“All human beings are born free and equal in dignity and rights. . .“ (Universal Declaration of Human Rights)

For sale in Dallas

For sale in Dallas

A couple of days ago I was walking along St. Paul Street in downtown Dallas. A homeless man was rifling through the trash receptacle at the corner of Elm and St. Paul. He pulled out one soda can and put it into the clear plastic bag of cans he held over his shoulder. I’ve seen him on the street before, but always at a distance.

As we approached each other, we looked AT each other, not past each other. Our eyes met, and I said, “Good morning.” He said, “Good morning. It’s hard today.” I asked him what was hard, and he explained that, with all the construction on the downtown streets, he was having trouble making a living.

Streets are torn up for construction of the free trolley from downtown to West Village, and the DART rail is being repaired between the St. Paul and Ackard Street stations. I was out of sorts because I had to get off the train at the American Airlines Center and take a bus to St. Paul Station. Five extra minutes, and two extra blocks to walk. This gross inconvenience is going to last on weekends until November 30.

My new acquaintance explained the construction had reduced foot traffic on St. Paul Street, and that meant fewer soda cans in the trash. He usually collects about ten pounds a day, but these days he’s getting only about six pounds.

He said he was down about $20 a day in income and things were tight. I, of course, had my “give it forward” $20 bill in my wallet. I gave it to him. He offered his hand to shake, and said—as every person I’ve passed the money on to has said—“God bless you.” With the Ebola Crisis, I should not have touched his grimy hand, but I did.

Not to single anyone out, but how much does a liberal TV host make a year?

Not to single anyone out, but how much does a liberal TV host make a year?

From THE UNIVERSAL DECLARATION OF HUMN RIGHTS. (I challenge you to read it)

Whereas recognition of the inherent dignity and of the equal and inalienable rights of all members of the human family is the foundation of freedom, justice and peace in the world,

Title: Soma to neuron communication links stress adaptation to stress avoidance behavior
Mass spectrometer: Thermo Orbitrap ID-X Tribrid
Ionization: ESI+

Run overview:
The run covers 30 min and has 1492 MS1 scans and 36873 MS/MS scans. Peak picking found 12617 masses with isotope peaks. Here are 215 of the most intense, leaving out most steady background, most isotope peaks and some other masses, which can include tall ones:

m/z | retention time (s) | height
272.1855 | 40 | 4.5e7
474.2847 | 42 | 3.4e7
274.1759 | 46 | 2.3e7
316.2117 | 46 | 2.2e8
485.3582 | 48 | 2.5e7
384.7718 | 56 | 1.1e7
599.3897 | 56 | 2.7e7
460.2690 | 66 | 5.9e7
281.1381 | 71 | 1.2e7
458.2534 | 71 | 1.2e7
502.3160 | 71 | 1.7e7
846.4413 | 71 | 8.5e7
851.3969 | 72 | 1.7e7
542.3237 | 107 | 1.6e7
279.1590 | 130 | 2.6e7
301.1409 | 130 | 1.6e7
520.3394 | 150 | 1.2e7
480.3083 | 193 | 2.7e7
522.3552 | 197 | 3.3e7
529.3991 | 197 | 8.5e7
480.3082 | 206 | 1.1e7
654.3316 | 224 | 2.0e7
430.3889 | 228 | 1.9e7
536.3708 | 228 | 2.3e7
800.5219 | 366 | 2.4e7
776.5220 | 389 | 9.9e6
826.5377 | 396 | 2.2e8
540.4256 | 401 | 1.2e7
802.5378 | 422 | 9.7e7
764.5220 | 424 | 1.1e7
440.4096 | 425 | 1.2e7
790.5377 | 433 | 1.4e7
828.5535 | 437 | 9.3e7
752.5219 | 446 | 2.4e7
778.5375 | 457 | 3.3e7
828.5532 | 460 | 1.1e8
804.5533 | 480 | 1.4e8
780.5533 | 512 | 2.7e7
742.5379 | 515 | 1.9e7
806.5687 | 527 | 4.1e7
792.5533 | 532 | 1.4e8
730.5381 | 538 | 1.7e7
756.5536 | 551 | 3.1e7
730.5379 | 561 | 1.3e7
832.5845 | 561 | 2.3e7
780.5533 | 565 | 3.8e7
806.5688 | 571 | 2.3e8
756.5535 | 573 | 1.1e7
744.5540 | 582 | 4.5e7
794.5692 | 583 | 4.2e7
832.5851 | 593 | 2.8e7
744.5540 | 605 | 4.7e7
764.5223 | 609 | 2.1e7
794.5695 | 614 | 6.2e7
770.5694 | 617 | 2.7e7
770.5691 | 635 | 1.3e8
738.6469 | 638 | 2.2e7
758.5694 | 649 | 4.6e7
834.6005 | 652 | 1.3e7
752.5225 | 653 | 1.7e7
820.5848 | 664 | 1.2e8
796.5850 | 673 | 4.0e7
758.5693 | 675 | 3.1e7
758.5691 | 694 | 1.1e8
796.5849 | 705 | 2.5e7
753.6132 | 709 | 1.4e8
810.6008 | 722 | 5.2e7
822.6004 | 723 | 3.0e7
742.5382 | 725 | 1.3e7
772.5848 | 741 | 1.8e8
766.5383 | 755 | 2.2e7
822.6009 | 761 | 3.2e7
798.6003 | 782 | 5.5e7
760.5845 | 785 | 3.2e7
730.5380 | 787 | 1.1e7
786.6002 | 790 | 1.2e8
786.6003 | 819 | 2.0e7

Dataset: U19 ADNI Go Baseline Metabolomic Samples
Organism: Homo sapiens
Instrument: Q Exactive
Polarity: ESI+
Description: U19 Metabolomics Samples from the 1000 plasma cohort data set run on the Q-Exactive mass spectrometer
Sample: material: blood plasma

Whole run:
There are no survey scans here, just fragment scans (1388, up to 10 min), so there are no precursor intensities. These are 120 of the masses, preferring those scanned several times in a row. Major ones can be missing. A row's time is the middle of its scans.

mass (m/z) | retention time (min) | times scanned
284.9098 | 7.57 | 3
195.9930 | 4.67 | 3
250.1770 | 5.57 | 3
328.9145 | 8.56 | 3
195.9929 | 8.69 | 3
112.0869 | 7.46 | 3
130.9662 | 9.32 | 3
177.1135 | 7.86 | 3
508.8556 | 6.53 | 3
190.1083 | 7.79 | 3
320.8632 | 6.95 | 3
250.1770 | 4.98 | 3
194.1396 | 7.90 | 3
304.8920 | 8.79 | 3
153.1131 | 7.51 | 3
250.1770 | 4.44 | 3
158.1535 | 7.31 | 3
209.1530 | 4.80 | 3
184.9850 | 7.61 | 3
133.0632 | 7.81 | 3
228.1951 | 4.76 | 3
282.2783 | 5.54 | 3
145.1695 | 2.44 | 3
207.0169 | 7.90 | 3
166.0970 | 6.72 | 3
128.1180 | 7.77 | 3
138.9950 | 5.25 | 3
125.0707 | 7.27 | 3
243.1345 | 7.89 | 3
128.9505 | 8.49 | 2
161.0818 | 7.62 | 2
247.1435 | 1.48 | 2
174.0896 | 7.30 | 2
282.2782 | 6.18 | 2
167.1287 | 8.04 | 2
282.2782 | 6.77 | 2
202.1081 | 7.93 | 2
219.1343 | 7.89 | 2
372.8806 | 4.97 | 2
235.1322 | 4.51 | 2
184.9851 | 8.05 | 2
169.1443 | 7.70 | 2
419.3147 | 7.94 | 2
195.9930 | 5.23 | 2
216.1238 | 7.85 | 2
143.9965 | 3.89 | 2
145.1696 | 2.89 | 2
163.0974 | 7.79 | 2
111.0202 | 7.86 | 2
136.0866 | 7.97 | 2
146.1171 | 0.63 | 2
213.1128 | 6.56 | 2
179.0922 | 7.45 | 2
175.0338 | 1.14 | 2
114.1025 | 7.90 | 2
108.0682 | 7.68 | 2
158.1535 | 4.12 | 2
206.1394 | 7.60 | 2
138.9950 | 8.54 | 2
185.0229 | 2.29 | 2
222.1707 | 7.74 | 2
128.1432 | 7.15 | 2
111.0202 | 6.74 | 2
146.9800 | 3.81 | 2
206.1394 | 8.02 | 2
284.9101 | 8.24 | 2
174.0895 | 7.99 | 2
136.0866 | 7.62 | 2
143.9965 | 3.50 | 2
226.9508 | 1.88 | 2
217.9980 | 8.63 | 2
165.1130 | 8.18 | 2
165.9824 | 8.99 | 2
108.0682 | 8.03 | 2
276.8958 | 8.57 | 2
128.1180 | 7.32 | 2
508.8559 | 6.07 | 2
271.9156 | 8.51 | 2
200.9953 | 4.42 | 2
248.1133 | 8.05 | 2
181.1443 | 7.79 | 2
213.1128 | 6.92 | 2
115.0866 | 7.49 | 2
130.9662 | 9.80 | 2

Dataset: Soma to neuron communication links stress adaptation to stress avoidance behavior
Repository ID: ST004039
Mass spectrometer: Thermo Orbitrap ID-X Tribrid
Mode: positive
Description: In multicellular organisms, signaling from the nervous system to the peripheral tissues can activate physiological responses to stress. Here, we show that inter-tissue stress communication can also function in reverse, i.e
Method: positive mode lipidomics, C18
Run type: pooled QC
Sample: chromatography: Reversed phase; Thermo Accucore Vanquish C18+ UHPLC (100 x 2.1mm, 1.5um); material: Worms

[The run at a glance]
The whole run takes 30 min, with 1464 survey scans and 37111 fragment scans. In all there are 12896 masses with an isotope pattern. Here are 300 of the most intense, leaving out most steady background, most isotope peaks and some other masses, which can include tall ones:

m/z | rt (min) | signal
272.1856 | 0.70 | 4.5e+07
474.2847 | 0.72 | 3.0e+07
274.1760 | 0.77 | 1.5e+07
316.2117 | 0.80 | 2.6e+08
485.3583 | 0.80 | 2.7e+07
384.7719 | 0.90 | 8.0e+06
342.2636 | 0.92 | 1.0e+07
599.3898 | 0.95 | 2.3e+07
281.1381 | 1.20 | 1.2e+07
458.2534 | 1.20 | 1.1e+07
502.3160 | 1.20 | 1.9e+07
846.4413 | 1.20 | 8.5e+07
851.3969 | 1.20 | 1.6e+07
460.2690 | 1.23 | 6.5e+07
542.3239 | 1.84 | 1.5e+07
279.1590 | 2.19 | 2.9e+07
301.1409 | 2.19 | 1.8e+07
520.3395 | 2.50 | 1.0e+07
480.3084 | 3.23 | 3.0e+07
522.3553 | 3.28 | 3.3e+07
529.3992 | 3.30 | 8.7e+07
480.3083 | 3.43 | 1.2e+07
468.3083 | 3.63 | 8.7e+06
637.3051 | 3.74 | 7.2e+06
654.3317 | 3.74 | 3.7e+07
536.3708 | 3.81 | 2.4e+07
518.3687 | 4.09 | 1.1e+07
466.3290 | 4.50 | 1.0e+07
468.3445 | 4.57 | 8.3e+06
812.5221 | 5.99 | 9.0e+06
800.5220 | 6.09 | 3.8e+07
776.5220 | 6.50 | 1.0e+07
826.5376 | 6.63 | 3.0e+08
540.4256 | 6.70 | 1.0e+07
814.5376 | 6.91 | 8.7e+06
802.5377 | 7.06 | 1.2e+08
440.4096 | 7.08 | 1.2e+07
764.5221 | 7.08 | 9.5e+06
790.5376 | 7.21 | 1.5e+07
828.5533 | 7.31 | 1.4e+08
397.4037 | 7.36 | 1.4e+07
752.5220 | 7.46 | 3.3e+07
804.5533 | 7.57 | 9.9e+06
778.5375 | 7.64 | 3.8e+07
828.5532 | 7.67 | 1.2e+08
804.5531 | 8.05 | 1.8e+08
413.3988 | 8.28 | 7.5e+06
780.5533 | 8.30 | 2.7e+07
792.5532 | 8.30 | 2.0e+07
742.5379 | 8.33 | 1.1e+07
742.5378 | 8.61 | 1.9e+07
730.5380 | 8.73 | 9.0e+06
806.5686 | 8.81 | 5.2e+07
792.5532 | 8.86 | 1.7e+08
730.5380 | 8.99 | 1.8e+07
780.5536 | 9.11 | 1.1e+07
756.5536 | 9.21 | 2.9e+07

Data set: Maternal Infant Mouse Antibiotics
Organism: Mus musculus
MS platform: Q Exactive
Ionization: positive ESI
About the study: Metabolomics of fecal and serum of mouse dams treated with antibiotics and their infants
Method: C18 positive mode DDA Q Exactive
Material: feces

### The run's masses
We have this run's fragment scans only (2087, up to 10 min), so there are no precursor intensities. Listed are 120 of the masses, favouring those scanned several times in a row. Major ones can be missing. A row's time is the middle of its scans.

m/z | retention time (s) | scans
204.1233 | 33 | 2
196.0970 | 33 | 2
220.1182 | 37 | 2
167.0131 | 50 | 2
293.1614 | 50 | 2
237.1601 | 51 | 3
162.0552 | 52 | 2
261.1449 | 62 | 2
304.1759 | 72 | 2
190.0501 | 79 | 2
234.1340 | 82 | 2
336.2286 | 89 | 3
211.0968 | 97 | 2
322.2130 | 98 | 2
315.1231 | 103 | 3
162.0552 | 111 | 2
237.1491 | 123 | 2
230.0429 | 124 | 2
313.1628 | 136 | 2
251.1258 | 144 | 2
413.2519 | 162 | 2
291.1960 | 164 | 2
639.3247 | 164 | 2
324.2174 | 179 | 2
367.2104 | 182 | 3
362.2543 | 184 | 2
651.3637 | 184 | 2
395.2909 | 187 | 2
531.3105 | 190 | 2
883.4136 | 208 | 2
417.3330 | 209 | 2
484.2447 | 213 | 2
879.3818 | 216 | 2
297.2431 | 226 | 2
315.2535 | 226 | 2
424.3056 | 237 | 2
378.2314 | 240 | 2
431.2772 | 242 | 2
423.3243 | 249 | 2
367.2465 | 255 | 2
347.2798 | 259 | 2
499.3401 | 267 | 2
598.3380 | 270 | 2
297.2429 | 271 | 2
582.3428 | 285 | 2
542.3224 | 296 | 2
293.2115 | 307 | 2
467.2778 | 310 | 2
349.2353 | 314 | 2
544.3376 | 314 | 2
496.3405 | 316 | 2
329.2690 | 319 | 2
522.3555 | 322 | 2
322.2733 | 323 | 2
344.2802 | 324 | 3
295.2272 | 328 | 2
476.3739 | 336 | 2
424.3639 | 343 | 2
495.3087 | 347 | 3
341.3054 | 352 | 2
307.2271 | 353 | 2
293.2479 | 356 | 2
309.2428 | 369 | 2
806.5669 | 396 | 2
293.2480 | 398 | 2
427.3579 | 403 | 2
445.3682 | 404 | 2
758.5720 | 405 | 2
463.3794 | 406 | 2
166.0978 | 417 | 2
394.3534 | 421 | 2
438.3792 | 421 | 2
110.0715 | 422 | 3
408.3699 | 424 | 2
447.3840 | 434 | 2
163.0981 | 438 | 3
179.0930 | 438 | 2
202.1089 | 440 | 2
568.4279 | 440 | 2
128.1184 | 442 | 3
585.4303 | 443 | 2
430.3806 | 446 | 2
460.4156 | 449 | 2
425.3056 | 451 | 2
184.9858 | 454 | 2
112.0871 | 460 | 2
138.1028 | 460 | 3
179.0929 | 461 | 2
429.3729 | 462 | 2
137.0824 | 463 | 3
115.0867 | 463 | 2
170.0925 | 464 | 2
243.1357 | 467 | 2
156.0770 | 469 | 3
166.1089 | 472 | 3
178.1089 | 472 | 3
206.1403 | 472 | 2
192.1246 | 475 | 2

Whereas disregard and contempt for human rights have resulted in barbarous acts which have outraged the conscience of mankind, and the advent of a world in which human beings shall enjoy freedom of speech and belief and freedom from fear and want has been proclaimed as the highest aspiration of the common people. . .

. . . Whereas the peoples of the United Nations have in the Charter reaffirmed their faith in fundamental human rights, in the dignity and worth of the human person and in the equal rights of men and women and have determined to promote social progress and better standards of life in larger freedom. . .

Now, Therefore THE GENERAL ASSEMBLY proclaims THIS UNIVERSAL DECLARATION OF HUMAN RIGHTS as a common standard of achievement for all peoples and all nations, to the end that every individual and every organ of society, keeping this Declaration constantly in mind, shall strive by teaching and education to promote respect for these rights and freedoms and by progressive measures, national and international, to secure their universal and effective recognition and observance, both among the peoples of Member States themselves and among the peoples of territories under their jurisdiction.

Article 1.
All human beings are born free and equal in dignity and rights. They are endowed with reason and conscience and should act towards one another in a spirit of brotherhood.

Article 2.
Everyone is entitled to all the rights and freedoms set forth in this Declaration, without distinction of any kind, such as race, colour, sex, language, religion, political or other opinion, national or social origin, property, birth or other status. Furthermore, no distinction shall be made on the basis of the political, jurisdictional or international status of the country or territory to which a person belongs, whether it be independent, trust, non-self-governing or under any other limitation of sovereignty.

Article 3.
Everyone has the right to life, liberty and security of person.

Article 4.
No one shall be held in slavery or servitude; slavery and the slave trade shall be prohibited in all their forms.

Article 5.
No one shall be subjected to torture or to cruel, inhuman or degrading treatment or punishment.
Article 6.
Everyone has the right to recognition everywhere as a person before the law.

Everyone has the right to recognition everywhere as a person. Before the law or otherwise, I would say.

For those who think the United States should not be a member of the United Nations, that we somehow are giving up our independence by trying to be members of the world community, here’s what our Constitution says about $20 bills.

We the people of the United States, in order to form a more perfect union, establish justice, insure domestic tranquility, provide for the common defense, promote the general welfare, and secure the blessings of liberty to ourselves and our posterity, do ordain and establish this Constitution for the United States of America.

Or, if you must,

“. . . for I was hungry and you gave me food, I was thirsty and you gave me something to drink, I was a stranger and you welcomed me, I was naked and you gave me clothing, I was sick and you took care of me, I was in prison and you visited me.”

I suppose all along when I’ve been wondering about, terrified of, the “meaning of life,” and about my (incipient, it seems to a 70-year-old) death, that about sums up what I need to be worried about.

Please be a good friend and remind of that the next time you read my kvetching about anything.

The Stewpot, Dallas

The Stewpot, Dallas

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